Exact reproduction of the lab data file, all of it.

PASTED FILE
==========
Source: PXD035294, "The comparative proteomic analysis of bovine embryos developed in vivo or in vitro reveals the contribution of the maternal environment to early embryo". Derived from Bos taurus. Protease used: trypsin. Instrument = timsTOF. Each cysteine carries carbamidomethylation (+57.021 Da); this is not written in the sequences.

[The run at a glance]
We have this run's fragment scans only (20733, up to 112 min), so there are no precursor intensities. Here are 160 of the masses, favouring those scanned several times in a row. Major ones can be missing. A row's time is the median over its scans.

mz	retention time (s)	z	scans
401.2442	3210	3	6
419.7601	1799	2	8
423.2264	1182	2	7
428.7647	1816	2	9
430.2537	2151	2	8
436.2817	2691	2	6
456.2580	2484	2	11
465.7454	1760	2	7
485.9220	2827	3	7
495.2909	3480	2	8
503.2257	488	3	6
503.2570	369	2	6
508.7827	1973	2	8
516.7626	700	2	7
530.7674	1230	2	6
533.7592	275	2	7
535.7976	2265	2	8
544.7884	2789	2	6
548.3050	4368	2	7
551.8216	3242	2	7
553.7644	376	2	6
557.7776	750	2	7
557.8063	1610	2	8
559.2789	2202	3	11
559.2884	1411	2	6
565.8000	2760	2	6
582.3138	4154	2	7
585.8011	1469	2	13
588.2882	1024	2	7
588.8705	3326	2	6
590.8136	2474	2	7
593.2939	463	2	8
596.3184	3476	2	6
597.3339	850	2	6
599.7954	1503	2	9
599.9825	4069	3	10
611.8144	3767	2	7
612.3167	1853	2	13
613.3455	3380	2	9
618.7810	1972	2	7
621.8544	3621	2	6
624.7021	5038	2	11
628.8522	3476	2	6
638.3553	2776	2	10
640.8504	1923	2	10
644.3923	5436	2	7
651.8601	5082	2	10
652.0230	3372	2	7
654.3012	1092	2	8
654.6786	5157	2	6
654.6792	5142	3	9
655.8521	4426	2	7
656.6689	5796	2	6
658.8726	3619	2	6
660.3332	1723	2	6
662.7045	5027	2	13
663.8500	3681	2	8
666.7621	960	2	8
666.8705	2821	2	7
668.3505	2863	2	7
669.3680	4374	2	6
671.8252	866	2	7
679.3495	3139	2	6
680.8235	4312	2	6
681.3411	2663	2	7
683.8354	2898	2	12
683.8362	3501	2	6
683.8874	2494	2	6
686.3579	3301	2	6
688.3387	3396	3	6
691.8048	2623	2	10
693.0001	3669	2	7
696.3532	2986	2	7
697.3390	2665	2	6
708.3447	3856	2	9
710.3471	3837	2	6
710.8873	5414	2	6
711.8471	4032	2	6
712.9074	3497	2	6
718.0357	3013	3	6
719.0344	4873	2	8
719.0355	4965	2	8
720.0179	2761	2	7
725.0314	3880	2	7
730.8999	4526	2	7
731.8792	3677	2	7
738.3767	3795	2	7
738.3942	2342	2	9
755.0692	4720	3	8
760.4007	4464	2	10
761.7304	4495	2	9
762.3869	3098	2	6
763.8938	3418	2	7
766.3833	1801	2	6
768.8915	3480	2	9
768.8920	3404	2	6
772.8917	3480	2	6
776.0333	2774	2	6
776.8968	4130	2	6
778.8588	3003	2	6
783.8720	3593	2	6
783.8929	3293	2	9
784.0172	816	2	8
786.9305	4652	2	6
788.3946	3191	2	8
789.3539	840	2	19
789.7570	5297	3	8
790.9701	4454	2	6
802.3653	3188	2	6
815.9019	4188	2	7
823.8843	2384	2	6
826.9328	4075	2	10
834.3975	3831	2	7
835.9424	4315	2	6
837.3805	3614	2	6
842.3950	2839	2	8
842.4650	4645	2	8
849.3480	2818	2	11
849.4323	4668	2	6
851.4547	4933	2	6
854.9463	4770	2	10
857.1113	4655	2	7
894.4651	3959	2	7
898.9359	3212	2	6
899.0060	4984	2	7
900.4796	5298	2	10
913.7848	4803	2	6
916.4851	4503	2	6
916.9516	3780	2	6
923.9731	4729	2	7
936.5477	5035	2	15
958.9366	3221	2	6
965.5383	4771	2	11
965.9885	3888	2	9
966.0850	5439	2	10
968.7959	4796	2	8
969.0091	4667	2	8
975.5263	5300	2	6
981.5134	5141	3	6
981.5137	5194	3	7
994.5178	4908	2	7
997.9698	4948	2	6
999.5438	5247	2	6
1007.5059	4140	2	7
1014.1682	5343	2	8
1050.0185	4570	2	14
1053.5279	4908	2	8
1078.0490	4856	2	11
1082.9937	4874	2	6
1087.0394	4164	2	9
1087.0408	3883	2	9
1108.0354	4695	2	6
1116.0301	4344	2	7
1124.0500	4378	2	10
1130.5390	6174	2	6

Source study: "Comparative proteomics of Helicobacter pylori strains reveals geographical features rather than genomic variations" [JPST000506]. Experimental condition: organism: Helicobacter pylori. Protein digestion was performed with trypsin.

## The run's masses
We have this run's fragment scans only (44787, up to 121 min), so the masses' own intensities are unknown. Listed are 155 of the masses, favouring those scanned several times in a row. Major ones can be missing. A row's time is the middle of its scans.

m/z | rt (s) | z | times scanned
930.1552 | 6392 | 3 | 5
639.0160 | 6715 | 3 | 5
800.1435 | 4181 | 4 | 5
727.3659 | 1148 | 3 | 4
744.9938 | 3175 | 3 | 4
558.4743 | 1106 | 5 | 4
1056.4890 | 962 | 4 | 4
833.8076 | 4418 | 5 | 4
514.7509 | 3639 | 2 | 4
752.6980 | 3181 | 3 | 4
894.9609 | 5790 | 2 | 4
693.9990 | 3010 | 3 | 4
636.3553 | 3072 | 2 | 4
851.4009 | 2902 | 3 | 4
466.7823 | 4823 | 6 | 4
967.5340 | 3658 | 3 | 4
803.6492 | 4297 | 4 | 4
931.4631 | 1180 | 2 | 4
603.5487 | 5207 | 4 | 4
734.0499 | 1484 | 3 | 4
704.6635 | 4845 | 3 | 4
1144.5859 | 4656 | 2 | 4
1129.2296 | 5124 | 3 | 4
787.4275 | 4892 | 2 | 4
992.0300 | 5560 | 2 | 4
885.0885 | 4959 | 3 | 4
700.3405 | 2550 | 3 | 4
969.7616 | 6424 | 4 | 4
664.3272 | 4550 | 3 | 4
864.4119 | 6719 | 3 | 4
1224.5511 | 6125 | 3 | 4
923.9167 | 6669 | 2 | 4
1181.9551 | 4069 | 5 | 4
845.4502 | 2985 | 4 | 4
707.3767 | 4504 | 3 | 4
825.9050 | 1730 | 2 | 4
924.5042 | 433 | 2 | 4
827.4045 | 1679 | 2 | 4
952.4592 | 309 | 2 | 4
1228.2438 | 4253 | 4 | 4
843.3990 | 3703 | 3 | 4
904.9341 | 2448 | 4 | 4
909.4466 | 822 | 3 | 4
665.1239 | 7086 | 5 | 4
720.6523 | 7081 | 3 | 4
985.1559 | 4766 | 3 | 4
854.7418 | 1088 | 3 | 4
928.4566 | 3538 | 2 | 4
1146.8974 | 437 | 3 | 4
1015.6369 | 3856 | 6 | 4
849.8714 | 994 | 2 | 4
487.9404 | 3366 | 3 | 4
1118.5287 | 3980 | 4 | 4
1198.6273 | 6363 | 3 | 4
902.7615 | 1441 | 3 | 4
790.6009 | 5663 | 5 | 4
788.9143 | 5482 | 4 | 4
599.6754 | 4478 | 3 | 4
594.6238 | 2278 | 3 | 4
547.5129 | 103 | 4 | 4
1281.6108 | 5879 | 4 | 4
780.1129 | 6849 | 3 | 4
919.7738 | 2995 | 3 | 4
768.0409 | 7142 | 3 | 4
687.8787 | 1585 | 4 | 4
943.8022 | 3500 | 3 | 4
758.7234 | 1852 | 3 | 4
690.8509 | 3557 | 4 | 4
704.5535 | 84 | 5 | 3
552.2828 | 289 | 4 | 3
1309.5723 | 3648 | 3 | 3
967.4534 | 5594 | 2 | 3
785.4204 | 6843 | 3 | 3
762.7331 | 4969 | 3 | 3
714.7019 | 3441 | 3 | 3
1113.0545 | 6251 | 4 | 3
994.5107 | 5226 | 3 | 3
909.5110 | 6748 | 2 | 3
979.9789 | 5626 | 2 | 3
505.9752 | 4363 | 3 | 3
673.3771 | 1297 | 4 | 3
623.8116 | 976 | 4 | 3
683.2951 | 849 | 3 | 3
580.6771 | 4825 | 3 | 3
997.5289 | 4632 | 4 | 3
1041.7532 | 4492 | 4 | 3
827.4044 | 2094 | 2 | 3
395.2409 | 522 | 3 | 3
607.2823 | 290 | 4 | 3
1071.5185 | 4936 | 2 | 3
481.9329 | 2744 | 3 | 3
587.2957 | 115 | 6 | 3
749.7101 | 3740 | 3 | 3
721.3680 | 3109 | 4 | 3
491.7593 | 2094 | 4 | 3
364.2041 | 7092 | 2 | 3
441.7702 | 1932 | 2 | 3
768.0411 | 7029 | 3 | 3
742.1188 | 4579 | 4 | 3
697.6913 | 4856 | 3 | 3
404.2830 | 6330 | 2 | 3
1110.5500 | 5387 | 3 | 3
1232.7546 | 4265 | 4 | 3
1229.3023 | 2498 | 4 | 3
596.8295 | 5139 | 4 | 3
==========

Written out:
Source: PXD035294, "The comparative proteomic analysis of bovine embryos developed in vivo or in vitro reveals the contribution of the maternal environment to early embryo". Derived from Bos taurus. Protease used: trypsin. Instrument = timsTOF. Each cysteine carries carbamidomethylation (+57.021 Da); this is not written in the sequences.

[The run at a glance]
We have this run's fragment scans only (20733, up to 112 min), so there are no precursor intensities. Here are 160 of the masses, favouring those scanned several times in a row. Major ones can be missing. A row's time is the median over its scans.

mz	retention time (s)	z	scans
401.2442	3210	3	6
419.7601	1799	2	8
423.2264	1182	2	7
428.7647	1816	2	9
430.2537	2151	2	8
436.2817	2691	2	6
456.2580	2484	2	11
465.7454	1760	2	7
485.9220	2827	3	7
495.2909	3480	2	8
503.2257	488	3	6
503.2570	369	2	6
508.7827	1973	2	8
516.7626	700	2	7
530.7674	1230	2	6
533.7592	275	2	7
535.7976	2265	2	8
544.7884	2789	2	6
548.3050	4368	2	7
551.8216	3242	2	7
553.7644	376	2	6
557.7776	750	2	7
557.8063	1610	2	8
559.2789	2202	3	11
559.2884	1411	2	6
565.8000	2760	2	6
582.3138	4154	2	7
585.8011	1469	2	13
588.2882	1024	2	7
588.8705	3326	2	6
590.8136	2474	2	7
593.2939	463	2	8
596.3184	3476	2	6
597.3339	850	2	6
599.7954	1503	2	9
599.9825	4069	3	10
611.8144	3767	2	7
612.3167	1853	2	13
613.3455	3380	2	9
618.7810	1972	2	7
621.8544	3621	2	6
624.7021	5038	2	11
628.8522	3476	2	6
638.3553	2776	2	10
640.8504	1923	2	10
644.3923	5436	2	7
651.8601	5082	2	10
652.0230	3372	2	7
654.3012	1092	2	8
654.6786	5157	2	6
654.6792	5142	3	9
655.8521	4426	2	7
656.6689	5796	2	6
658.8726	3619	2	6
660.3332	1723	2	6
662.7045	5027	2	13
663.8500	3681	2	8
666.7621	960	2	8
666.8705	2821	2	7
668.3505	2863	2	7
669.3680	4374	2	6
671.8252	866	2	7
679.3495	3139	2	6
680.8235	4312	2	6
681.3411	2663	2	7
683.8354	2898	2	12
683.8362	3501	2	6
683.8874	2494	2	6
686.3579	3301	2	6
688.3387	3396	3	6
691.8048	2623	2	10
693.0001	3669	2	7
696.3532	2986	2	7
697.3390	2665	2	6
708.3447	3856	2	9
710.3471	3837	2	6
710.8873	5414	2	6
711.8471	4032	2	6
712.9074	3497	2	6
718.0357	3013	3	6
719.0344	4873	2	8
719.0355	4965	2	8
720.0179	2761	2	7
725.0314	3880	2	7
730.8999	4526	2	7
731.8792	3677	2	7
738.3767	3795	2	7
738.3942	2342	2	9
755.0692	4720	3	8
760.4007	4464	2	10
761.7304	4495	2	9
762.3869	3098	2	6
763.8938	3418	2	7
766.3833	1801	2	6
768.8915	3480	2	9
768.8920	3404	2	6
772.8917	3480	2	6
776.0333	2774	2	6
776.8968	4130	2	6
778.8588	3003	2	6
783.8720	3593	2	6
783.8929	3293	2	9
784.0172	816	2	8
786.9305	4652	2	6
788.3946	3191	2	8
789.3539	840	2	19
789.7570	5297	3	8
790.9701	4454	2	6
802.3653	3188	2	6
815.9019	4188	2	7
823.8843	2384	2	6
826.9328	4075	2	10
834.3975	3831	2	7
835.9424	4315	2	6
837.3805	3614	2	6
842.3950	2839	2	8
842.4650	4645	2	8
849.3480	2818	2	11
849.4323	4668	2	6
851.4547	4933	2	6
854.9463	4770	2	10
857.1113	4655	2	7
894.4651	3959	2	7
898.9359	3212	2	6
899.0060	4984	2	7
900.4796	5298	2	10
913.7848	4803	2	6
916.4851	4503	2	6
916.9516	3780	2	6
923.9731	4729	2	7
936.5477	5035	2	15
958.9366	3221	2	6
965.5383	4771	2	11
965.9885	3888	2	9
966.0850	5439	2	10
968.7959	4796	2	8
969.0091	4667	2	8
975.5263	5300	2	6
981.5134	5141	3	6
981.5137	5194	3	7
994.5178	4908	2	7
997.9698	4948	2	6
999.5438	5247	2	6
1007.5059	4140	2	7
1014.1682	5343	2	8
1050.0185	4570	2	14
1053.5279	4908	2	8
1078.0490	4856	2	11
1082.9937	4874	2	6
1087.0394	4164	2	9
1087.0408	3883	2	9
1108.0354	4695	2	6
1116.0301	4344	2	7
1124.0500	4378	2	10
1130.5390	6174	2	6

Source study: "Comparative proteomics of Helicobacter pylori strains reveals geographical features rather than genomic variations" [JPST000506]. Experimental condition: organism: Helicobacter pylori. Protein digestion was performed with trypsin.

## The run's masses
We have this run's fragment scans only (44787, up to 121 min), so the masses' own intensities are unknown. Listed are 155 of the masses, favouring those scanned several times in a row. Major ones can be missing. A row's time is the middle of its scans.

m/z | rt (s) | z | times scanned
930.1552 | 6392 | 3 | 5
639.0160 | 6715 | 3 | 5
800.1435 | 4181 | 4 | 5
727.3659 | 1148 | 3 | 4
744.9938 | 3175 | 3 | 4
558.4743 | 1106 | 5 | 4
1056.4890 | 962 | 4 | 4
833.8076 | 4418 | 5 | 4
514.7509 | 3639 | 2 | 4
752.6980 | 3181 | 3 | 4
894.9609 | 5790 | 2 | 4
693.9990 | 3010 | 3 | 4
636.3553 | 3072 | 2 | 4
851.4009 | 2902 | 3 | 4
466.7823 | 4823 | 6 | 4
967.5340 | 3658 | 3 | 4
803.6492 | 4297 | 4 | 4
931.4631 | 1180 | 2 | 4
603.5487 | 5207 | 4 | 4
734.0499 | 1484 | 3 | 4
704.6635 | 4845 | 3 | 4
1144.5859 | 4656 | 2 | 4
1129.2296 | 5124 | 3 | 4
787.4275 | 4892 | 2 | 4
992.0300 | 5560 | 2 | 4
885.0885 | 4959 | 3 | 4
700.3405 | 2550 | 3 | 4
969.7616 | 6424 | 4 | 4
664.3272 | 4550 | 3 | 4
864.4119 | 6719 | 3 | 4
1224.5511 | 6125 | 3 | 4
923.9167 | 6669 | 2 | 4
1181.9551 | 4069 | 5 | 4
845.4502 | 2985 | 4 | 4
707.3767 | 4504 | 3 | 4
825.9050 | 1730 | 2 | 4
924.5042 | 433 | 2 | 4
827.4045 | 1679 | 2 | 4
952.4592 | 309 | 2 | 4
1228.2438 | 4253 | 4 | 4
843.3990 | 3703 | 3 | 4
904.9341 | 2448 | 4 | 4
909.4466 | 822 | 3 | 4
665.1239 | 7086 | 5 | 4
720.6523 | 7081 | 3 | 4
985.1559 | 4766 | 3 | 4
854.7418 | 1088 | 3 | 4
928.4566 | 3538 | 2 | 4
1146.8974 | 437 | 3 | 4
1015.6369 | 3856 | 6 | 4
849.8714 | 994 | 2 | 4
487.9404 | 3366 | 3 | 4
1118.5287 | 3980 | 4 | 4
1198.6273 | 6363 | 3 | 4
902.7615 | 1441 | 3 | 4
790.6009 | 5663 | 5 | 4
788.9143 | 5482 | 4 | 4
599.6754 | 4478 | 3 | 4
594.6238 | 2278 | 3 | 4
547.5129 | 103 | 4 | 4
1281.6108 | 5879 | 4 | 4
780.1129 | 6849 | 3 | 4
919.7738 | 2995 | 3 | 4
768.0409 | 7142 | 3 | 4
687.8787 | 1585 | 4 | 4
943.8022 | 3500 | 3 | 4
758.7234 | 1852 | 3 | 4
690.8509 | 3557 | 4 | 4
704.5535 | 84 | 5 | 3
552.2828 | 289 | 4 | 3
1309.5723 | 3648 | 3 | 3
967.4534 | 5594 | 2 | 3
785.4204 | 6843 | 3 | 3
762.7331 | 4969 | 3 | 3
714.7019 | 3441 | 3 | 3
1113.0545 | 6251 | 4 | 3
994.5107 | 5226 | 3 | 3
909.5110 | 6748 | 2 | 3
979.9789 | 5626 | 2 | 3
505.9752 | 4363 | 3 | 3
673.3771 | 1297 | 4 | 3
623.8116 | 976 | 4 | 3
683.2951 | 849 | 3 | 3
580.6771 | 4825 | 3 | 3
997.5289 | 4632 | 4 | 3
1041.7532 | 4492 | 4 | 3
827.4044 | 2094 | 2 | 3
395.2409 | 522 | 3 | 3
607.2823 | 290 | 4 | 3
1071.5185 | 4936 | 2 | 3
481.9329 | 2744 | 3 | 3
587.2957 | 115 | 6 | 3
749.7101 | 3740 | 3 | 3
721.3680 | 3109 | 4 | 3
491.7593 | 2094 | 4 | 3
364.2041 | 7092 | 2 | 3
441.7702 | 1932 | 2 | 3
768.0411 | 7029 | 3 | 3
742.1188 | 4579 | 4 | 3
697.6913 | 4856 | 3 | 3
404.2830 | 6330 | 2 | 3
1110.5500 | 5387 | 3 | 3
1232.7546 | 4265 | 4 | 3
1229.3023 | 2498 | 4 | 3
596.8295 | 5139 | 4 | 3